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Why Indian IT firms may face bigger US visa hurdle this year

June 29, 2015 11:27 IST

According to experts, while allegations against Indian IT firms of visa misuse are nothing new, this time the scrutiny could be much greater

Earlier this month, reports surfaced that two of the largest Indian IT companies Infosys and Tata Consultancy Services (TCS) could be investigated by the United States Department of Labor for alleged misuse of a temporary work visa permit, the H-1B. According to experts, while such allegations are nothing new, this time the scrutiny could be much greater. While some experts are dismissing the noises as mere rhetoric before the upcoming presidential elections, others feel that the public opinion is more anti-Indian IT companies than before.

The 74-year-old Jesse Jackson, who was a close aid of Martin Luther King and worked closely with him during the civil rights movement, has now taken up the cause of discrimination in technology jobs in the US. Donna Conroy, executive director of the Chicago-based tech advocacy group Bright Future Jobs said that Jackson, who ran for presidency and earlier served as a shadow US Senator for the District of Columbia, has engaged over two dozen technology companies, including the likes of Apple, Microsoft and Google, and is petitioning the industry to release their Equal Employment Opportunity (EEO) report.

"Equality is part of the Civil Rights Act of 1964 and essentially gives the right to all US citizens to take a company to court for blocking them because of race, gender, national origin and age," she said. Conroy added that though this movement was broader than just the visa issue, Jackson was exerting public pressure to stop discriminatory practices, including those involving temporary work visas. "In my opinion, the class action lawsuits against Infosys and TCS are very serious since they are Title 7 (based on equal employment opportunity) and the filings made by the companies show that around 90 percent of their workforce is of South Asian origin and they may have to prove that they are not discriminating," Conroy said.

In an email statement, the Infosys spokeswoman said that the company was committed to complying with US immigration laws. "The US Department of Labor regularly selects a percentage of visa and labour condition applications for extra scrutiny in this industry, and we work closely with the DOL to assist them in this activity in the ordinary course of our business. We have received no indication of any broader investigation of Infosys visa practices," the statement said.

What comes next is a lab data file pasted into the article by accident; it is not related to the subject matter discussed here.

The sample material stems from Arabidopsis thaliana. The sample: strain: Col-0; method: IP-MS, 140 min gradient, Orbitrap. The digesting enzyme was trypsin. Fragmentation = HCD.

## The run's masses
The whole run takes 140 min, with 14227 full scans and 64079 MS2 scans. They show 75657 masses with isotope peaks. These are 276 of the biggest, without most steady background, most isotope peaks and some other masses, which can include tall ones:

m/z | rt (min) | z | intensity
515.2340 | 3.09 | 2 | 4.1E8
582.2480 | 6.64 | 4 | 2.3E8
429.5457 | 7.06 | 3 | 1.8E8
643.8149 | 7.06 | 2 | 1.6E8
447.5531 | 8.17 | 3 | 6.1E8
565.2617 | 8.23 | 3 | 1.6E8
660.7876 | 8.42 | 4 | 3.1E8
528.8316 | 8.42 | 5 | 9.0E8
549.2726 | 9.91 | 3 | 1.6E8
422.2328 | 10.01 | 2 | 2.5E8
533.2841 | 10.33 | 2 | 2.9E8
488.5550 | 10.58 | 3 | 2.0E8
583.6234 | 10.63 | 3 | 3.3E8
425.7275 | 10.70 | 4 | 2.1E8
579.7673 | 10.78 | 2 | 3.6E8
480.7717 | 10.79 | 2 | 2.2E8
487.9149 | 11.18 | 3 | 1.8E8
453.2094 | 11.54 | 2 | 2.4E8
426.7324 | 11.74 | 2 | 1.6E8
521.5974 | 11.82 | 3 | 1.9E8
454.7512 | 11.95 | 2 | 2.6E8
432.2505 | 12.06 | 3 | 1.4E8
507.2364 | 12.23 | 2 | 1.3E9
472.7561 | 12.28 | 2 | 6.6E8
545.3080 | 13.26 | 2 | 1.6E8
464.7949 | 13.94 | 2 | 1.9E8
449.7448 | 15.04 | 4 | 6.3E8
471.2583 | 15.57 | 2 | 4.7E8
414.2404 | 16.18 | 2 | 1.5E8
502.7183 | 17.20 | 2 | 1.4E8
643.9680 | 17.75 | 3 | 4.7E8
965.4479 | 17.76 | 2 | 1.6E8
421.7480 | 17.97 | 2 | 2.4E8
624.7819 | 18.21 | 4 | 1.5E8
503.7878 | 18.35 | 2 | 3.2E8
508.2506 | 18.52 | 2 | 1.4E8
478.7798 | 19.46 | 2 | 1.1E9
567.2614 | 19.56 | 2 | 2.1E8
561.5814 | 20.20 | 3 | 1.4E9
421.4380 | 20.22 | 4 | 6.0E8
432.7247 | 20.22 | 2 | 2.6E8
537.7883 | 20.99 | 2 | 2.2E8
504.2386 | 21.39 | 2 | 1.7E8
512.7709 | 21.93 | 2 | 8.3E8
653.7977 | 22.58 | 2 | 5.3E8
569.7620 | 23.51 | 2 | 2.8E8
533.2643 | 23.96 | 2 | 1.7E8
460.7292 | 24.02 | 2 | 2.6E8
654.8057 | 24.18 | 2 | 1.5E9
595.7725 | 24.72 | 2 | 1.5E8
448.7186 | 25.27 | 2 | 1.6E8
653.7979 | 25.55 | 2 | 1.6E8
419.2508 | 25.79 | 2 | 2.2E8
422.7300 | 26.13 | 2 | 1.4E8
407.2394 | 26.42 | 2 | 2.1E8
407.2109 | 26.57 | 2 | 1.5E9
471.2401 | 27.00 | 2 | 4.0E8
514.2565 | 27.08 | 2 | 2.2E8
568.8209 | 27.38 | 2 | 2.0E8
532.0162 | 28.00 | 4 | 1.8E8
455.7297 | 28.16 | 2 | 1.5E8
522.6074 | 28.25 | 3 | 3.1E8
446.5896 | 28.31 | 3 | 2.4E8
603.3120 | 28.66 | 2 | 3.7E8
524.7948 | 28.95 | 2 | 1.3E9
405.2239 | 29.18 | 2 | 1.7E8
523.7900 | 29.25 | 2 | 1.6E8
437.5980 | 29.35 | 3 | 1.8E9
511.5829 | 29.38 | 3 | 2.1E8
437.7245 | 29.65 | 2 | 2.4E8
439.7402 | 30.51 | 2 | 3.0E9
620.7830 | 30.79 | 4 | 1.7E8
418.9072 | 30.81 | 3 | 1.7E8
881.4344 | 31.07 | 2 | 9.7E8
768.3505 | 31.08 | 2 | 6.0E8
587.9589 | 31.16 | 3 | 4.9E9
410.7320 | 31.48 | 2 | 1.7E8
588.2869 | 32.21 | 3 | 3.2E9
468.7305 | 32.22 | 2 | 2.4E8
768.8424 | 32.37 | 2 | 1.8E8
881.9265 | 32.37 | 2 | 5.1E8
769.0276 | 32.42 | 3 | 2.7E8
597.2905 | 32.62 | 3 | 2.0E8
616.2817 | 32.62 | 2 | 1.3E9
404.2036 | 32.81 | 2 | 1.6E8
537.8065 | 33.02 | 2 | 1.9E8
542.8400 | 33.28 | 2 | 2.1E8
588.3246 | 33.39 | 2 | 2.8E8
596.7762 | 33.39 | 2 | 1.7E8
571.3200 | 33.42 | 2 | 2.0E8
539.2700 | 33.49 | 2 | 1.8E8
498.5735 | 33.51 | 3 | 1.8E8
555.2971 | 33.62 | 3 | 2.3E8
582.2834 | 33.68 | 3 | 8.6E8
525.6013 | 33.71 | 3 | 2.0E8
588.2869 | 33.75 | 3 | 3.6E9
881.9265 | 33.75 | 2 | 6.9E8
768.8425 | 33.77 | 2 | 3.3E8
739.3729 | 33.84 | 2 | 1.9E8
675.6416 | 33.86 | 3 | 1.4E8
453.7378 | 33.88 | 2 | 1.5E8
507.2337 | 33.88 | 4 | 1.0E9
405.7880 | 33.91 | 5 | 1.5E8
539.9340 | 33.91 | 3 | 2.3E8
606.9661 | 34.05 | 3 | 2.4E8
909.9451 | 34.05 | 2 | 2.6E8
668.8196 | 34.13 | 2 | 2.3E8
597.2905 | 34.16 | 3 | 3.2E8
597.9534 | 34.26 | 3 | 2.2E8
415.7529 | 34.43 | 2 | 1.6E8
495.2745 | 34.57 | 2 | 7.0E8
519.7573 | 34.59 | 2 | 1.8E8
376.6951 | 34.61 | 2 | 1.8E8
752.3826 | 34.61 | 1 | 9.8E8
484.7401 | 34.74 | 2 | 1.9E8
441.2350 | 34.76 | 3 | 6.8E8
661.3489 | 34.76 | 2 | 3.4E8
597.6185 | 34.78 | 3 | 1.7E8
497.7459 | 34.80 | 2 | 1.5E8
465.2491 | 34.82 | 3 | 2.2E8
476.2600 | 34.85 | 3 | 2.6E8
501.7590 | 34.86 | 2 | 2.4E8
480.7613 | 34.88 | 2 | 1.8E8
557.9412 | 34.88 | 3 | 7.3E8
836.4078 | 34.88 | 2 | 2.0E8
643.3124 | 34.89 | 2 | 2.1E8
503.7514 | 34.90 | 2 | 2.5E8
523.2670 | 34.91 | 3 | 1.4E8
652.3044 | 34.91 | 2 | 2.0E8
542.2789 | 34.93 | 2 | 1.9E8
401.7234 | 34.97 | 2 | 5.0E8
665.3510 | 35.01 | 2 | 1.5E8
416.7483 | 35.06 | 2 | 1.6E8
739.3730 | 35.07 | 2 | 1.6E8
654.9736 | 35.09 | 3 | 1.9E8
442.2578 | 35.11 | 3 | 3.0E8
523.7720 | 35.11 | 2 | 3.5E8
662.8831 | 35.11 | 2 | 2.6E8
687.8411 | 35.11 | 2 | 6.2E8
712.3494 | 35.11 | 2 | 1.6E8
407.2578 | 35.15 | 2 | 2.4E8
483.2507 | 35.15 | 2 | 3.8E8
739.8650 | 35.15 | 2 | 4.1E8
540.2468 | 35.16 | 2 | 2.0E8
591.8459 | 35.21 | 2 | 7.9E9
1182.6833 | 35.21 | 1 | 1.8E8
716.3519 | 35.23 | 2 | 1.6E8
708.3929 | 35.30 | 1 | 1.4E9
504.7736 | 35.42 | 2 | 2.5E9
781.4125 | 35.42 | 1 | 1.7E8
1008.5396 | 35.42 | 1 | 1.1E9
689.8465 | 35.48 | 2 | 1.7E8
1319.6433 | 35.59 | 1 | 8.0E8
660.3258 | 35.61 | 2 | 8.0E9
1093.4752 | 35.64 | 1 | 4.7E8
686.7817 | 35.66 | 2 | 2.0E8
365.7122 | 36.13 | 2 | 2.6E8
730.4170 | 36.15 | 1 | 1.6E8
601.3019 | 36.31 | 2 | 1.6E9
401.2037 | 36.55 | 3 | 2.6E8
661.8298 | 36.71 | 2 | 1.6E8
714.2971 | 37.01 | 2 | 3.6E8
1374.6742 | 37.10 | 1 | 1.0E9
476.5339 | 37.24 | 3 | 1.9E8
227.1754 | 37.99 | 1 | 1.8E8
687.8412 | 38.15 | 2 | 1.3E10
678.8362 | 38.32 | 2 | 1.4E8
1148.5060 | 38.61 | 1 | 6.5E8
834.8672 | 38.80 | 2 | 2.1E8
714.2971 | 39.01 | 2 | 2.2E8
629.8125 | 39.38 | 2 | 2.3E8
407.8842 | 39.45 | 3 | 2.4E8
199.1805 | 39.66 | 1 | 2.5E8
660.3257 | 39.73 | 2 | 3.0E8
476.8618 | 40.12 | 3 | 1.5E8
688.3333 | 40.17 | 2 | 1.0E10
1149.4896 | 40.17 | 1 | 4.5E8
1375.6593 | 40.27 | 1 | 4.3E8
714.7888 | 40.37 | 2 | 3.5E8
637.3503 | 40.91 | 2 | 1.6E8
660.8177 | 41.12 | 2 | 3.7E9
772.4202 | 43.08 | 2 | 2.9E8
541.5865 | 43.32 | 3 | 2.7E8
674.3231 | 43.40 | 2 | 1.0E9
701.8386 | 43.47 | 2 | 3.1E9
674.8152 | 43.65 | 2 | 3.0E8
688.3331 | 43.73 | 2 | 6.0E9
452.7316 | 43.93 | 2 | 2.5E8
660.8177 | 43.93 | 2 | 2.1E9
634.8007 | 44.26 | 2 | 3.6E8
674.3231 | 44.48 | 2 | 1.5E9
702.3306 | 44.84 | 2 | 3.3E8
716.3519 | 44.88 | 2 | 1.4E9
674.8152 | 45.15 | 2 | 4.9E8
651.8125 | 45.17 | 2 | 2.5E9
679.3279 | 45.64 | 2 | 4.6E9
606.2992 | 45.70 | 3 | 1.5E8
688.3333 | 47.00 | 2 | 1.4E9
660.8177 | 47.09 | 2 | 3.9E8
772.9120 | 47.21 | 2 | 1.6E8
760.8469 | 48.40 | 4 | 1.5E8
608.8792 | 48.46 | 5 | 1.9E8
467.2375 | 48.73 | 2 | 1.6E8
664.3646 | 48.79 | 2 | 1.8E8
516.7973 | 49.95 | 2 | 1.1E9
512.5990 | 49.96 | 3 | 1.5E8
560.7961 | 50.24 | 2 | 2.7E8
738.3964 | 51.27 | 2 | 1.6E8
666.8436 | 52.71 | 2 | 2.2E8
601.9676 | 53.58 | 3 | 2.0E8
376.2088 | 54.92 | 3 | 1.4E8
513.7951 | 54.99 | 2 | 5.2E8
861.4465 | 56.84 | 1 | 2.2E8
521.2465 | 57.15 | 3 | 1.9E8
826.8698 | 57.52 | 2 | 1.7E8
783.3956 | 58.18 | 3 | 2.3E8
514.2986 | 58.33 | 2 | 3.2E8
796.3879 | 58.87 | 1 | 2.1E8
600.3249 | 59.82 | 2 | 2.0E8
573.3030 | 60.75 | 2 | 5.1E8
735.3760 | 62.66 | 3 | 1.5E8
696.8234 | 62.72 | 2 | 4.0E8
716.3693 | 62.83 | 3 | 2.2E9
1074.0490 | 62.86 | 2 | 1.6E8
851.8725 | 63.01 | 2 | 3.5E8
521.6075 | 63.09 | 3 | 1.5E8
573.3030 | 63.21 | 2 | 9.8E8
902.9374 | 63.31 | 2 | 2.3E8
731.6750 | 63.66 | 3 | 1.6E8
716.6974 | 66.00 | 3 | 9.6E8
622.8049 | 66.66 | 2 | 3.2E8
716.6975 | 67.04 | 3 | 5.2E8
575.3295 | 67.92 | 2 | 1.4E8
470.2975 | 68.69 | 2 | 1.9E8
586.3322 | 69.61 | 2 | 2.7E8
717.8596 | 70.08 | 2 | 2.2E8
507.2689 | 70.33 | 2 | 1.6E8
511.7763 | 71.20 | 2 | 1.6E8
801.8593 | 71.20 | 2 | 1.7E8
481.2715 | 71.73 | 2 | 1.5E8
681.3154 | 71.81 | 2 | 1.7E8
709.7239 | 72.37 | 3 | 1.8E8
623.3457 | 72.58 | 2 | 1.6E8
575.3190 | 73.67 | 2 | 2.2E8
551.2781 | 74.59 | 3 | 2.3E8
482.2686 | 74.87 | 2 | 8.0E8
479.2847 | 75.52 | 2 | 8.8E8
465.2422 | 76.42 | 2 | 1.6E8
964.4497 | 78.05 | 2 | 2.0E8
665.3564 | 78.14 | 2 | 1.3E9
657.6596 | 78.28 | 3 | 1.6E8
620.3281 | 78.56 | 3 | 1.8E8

A TCS spokesperson said that the company was in the silent period and referred to the previous statement issued by the company on the issue. "TCS maintains rigorous internal controls to ensure we are fully compliant with all regulatory requirements related to US immigration laws, including those related to H-1B visas," the statement said.

It was also recently reported that due to the mounting public pressure, Disney reversed a decision to replace 35 American IT workers with H-1B guest workers at its ABC broadcasting offices. The news comes after the company was massively criticised for the recent replacement of 250 technology workers with H-1B guest workers at Disney's Theme Parks division.

Ron Hira, an expert on immigration issues and chair of the department of public policy at Rochester Institute of Technology said that though allegations against Indian companies had been around for some years now, there were a few differences this time around. While the Senate Judiciary Committee is chaired by Senator (Chuck) Grassley, who has sought H-1B reform for many years, the Senate Subcommittee on Immigration is chaired by Senator (Jeff) Sessions, who has more recently become concerned with H-1B abuses. While their predecessors never took a hearing on this issue, the two took a hearing on the need for better protection in the H-1B programme as recently as March, said Hira.

He added that the wide media coverage of three prominent companies, Southern California Edison, Fossil Group, and Disney - which were accused of displacing American technology workers, had added to the intensity of the issue. "Now more than ever there is an understanding by the American public that the H-1B programme is being abused and the abuse is widespread."

As far as the investigation by the Department of Labor was concerned, he said that there was not much public information about the investigation. "The Obama Administration has dragged its feet before initiating the investigation." But, if there are findings of violations, the administration can debar the violators from using the H-1B programme. And if there are findings that no violations occurred, the onus would be on Congress to change the law.

Commenting on the reports of the investigation, Nasscom President R Chandrashekhar had earlier said, "Attempts are being made to portray the contribution of Indian IT companies in a negative light and it is also unfortunate if this kind of a thing creates an impression that Indian industry is being hounded by American authorities, which can have an impact on the trade relations that the two nations share." He had added that Indian companies had also contributed hugely in maintaining competitiveness of US companies, which had given them the stability to create jobs. "We need to make the contribution of Indian IT industry better known and perhaps step up our efforts in this direction." Chandrashekhar said that the trigger for this could be the upcoming elections in the US.

Hira opined that the belief of Indian companies that this was just pre-election rhetoric had been correct in the past, "but no one really knows what will happen this time around.

Visa blues

Surabhi Agarwal in New Delhi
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